Last month, US federal judge Collen Kollar-Kottely told the Central Intelligence Agency (CIA) and other federal offices to continue looking for records pertaining to the disappearance of four transport planes in 1980.

The CIA has refused to tell Whitaker if its archives hold any relevant documents pertaining to his search. The agency cited various exemptions under federal law that allow it to avoid responding to certain FOIA inquiries.

“I’m looking for a good Spanish lawyer, not too expensive, who knows about freedom of information legislation, and who can help me to access copies of all the material on file,” Whitaker told journalists last month.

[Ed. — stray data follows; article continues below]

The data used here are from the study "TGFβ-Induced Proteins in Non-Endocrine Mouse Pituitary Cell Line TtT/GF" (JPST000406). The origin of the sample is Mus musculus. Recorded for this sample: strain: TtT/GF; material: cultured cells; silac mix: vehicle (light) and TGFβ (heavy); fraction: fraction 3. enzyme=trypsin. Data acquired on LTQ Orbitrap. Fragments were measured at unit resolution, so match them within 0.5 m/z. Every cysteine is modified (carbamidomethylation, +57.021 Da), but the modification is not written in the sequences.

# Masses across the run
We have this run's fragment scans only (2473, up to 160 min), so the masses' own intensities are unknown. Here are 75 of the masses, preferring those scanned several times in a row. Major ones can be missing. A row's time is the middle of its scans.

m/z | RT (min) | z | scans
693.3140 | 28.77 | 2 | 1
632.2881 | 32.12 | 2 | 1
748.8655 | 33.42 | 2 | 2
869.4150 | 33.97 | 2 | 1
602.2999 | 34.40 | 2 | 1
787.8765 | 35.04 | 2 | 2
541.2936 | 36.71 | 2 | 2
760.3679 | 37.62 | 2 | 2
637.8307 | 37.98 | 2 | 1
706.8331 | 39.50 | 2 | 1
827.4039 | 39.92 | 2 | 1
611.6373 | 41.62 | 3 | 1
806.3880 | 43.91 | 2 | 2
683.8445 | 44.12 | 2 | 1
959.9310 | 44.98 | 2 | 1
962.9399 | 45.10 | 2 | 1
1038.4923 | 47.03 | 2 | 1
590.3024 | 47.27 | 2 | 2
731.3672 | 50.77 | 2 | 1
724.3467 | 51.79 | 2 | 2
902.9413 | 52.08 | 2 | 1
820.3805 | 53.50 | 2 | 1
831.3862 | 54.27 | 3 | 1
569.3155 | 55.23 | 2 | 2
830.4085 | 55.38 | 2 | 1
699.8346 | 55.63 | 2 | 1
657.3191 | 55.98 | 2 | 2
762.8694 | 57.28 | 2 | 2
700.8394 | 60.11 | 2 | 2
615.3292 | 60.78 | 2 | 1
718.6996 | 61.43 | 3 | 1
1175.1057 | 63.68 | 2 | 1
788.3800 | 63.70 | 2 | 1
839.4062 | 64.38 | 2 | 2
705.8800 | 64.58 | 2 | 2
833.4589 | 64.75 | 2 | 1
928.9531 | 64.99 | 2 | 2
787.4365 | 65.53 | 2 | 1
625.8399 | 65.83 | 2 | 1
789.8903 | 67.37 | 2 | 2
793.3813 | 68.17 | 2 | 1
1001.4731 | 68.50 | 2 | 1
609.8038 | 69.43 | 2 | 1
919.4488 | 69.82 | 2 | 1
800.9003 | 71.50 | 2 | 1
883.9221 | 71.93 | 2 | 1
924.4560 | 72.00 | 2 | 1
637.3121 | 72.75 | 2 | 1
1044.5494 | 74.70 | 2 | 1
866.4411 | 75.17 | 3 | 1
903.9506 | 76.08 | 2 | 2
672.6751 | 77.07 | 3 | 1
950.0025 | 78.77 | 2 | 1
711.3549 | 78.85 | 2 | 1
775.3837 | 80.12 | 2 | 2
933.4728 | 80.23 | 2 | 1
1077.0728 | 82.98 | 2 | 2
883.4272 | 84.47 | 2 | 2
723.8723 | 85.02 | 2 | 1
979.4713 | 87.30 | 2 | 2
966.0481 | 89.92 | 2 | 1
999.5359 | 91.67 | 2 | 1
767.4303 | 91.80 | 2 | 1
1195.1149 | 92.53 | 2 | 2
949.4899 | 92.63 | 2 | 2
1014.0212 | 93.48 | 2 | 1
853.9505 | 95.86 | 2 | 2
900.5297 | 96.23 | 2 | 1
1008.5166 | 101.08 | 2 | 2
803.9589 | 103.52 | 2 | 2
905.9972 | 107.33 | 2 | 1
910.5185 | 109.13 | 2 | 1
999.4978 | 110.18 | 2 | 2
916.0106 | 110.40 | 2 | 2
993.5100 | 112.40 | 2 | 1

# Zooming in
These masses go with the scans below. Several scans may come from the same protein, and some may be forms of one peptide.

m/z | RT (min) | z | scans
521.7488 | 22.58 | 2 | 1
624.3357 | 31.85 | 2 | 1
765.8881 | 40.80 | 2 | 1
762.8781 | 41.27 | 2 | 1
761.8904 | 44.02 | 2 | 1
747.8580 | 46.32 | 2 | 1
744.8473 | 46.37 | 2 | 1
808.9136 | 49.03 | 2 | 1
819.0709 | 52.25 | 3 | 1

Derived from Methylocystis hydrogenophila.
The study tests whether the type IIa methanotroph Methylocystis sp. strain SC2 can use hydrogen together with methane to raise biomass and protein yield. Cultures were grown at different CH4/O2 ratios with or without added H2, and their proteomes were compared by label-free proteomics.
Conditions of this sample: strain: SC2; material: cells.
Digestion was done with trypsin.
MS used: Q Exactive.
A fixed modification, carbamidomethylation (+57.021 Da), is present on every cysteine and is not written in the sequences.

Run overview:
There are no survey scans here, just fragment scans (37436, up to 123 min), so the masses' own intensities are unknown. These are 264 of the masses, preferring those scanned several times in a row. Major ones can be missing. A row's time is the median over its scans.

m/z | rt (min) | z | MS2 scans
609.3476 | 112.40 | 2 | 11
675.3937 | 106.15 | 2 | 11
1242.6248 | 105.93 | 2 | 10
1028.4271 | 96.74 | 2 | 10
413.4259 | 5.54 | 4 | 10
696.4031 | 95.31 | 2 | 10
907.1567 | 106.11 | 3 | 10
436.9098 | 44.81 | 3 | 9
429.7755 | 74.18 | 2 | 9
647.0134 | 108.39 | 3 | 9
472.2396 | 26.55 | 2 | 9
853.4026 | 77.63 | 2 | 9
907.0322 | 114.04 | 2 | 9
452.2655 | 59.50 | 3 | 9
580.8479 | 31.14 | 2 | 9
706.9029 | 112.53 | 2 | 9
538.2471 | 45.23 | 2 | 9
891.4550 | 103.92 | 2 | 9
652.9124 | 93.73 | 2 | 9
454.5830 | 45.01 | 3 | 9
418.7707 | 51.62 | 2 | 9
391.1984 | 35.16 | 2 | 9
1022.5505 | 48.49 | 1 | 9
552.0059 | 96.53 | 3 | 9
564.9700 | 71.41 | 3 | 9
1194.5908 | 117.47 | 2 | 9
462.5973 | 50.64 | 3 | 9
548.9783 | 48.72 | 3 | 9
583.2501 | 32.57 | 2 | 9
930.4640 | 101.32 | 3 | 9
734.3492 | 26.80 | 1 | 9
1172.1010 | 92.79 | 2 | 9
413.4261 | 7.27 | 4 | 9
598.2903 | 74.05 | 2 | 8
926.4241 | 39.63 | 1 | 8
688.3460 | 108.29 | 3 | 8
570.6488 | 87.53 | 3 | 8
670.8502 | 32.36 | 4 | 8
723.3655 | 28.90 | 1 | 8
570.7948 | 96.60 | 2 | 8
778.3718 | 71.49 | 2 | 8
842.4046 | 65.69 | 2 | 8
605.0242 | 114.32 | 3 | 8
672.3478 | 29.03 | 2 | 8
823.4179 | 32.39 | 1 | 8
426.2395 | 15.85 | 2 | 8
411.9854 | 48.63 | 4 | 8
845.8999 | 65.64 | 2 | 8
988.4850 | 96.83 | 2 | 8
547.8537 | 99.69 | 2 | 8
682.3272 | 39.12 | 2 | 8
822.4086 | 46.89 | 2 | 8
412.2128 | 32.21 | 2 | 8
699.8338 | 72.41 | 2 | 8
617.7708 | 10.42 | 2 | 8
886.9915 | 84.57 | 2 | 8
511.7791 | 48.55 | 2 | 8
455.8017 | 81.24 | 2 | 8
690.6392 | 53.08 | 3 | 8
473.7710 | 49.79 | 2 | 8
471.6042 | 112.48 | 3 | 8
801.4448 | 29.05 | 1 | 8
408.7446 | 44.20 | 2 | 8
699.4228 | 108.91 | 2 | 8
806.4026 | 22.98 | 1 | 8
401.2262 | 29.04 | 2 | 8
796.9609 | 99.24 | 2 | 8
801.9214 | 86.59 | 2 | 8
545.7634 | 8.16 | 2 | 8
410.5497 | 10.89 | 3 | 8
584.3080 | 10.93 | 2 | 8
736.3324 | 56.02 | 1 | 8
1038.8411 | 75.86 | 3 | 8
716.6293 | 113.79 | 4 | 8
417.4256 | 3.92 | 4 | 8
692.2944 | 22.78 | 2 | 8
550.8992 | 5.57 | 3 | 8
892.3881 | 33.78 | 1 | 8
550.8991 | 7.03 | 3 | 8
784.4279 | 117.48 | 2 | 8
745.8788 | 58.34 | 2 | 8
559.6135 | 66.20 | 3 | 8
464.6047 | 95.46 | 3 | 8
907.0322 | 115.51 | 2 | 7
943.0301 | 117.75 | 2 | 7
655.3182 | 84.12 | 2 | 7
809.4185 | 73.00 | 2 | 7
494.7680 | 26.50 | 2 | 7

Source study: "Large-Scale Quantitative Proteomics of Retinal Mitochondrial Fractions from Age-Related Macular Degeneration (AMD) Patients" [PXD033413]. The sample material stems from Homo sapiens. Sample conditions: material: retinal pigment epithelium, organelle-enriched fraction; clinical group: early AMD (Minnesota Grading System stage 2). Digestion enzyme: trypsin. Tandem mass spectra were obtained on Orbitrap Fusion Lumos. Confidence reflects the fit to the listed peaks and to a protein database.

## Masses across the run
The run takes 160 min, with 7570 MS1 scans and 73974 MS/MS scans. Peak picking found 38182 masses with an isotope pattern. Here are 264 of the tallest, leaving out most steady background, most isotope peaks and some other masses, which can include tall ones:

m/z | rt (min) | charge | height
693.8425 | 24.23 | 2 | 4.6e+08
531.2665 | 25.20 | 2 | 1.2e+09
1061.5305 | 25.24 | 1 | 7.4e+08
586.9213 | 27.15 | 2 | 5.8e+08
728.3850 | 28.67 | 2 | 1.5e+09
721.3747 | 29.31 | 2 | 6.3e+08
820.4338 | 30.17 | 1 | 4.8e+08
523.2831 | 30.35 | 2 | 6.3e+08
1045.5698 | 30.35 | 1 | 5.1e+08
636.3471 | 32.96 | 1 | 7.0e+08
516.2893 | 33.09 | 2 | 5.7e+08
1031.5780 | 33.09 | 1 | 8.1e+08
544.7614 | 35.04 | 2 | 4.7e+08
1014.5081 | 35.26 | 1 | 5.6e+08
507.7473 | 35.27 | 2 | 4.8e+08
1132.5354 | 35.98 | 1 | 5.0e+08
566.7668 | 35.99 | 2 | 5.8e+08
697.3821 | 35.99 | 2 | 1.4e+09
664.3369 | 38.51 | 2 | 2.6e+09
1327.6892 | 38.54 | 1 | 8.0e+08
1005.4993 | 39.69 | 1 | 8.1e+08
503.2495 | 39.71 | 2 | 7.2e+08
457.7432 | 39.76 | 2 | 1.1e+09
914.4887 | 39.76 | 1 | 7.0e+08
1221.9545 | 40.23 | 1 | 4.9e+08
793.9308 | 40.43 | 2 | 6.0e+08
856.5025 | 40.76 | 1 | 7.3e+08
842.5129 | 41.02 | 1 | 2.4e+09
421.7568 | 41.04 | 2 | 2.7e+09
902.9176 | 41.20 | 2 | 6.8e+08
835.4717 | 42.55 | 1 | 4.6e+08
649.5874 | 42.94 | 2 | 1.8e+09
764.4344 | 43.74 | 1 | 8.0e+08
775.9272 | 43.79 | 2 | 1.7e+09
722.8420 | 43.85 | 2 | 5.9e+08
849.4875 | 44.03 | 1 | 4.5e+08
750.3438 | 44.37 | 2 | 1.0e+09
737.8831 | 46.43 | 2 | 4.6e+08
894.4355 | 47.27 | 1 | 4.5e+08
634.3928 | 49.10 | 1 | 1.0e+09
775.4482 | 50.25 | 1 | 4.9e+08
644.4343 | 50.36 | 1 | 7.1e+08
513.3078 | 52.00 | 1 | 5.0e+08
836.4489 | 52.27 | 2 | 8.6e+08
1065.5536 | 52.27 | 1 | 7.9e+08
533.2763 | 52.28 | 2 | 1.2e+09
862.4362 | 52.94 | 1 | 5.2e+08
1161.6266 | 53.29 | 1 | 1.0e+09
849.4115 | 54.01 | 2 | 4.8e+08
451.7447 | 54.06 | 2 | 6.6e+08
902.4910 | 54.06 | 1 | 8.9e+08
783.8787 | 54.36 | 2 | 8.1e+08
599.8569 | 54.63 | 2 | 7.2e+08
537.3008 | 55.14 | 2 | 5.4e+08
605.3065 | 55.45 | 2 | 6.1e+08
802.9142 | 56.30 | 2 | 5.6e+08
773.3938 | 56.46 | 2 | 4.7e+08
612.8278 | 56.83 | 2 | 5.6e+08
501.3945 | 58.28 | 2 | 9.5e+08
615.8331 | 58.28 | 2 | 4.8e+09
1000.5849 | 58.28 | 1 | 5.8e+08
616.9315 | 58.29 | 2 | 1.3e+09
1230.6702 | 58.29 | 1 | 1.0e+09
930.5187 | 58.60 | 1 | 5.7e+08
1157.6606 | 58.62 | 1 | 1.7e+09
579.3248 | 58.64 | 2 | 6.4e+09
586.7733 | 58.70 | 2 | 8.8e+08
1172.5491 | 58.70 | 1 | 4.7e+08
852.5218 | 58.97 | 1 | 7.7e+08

He’ll need all the legal help he can get. In December, Spain for the first time passed laws aimed at formally providing access to public information. But the European Commission has noted that the planned Transparency and Good Government Committee that will administer the law is appointed by the government and endorsed by Congress, and lacks independence. It also criticizes the “scope of exceptions from the principle of access to information.” Furthermore, the law will not be fully in force until December 2015.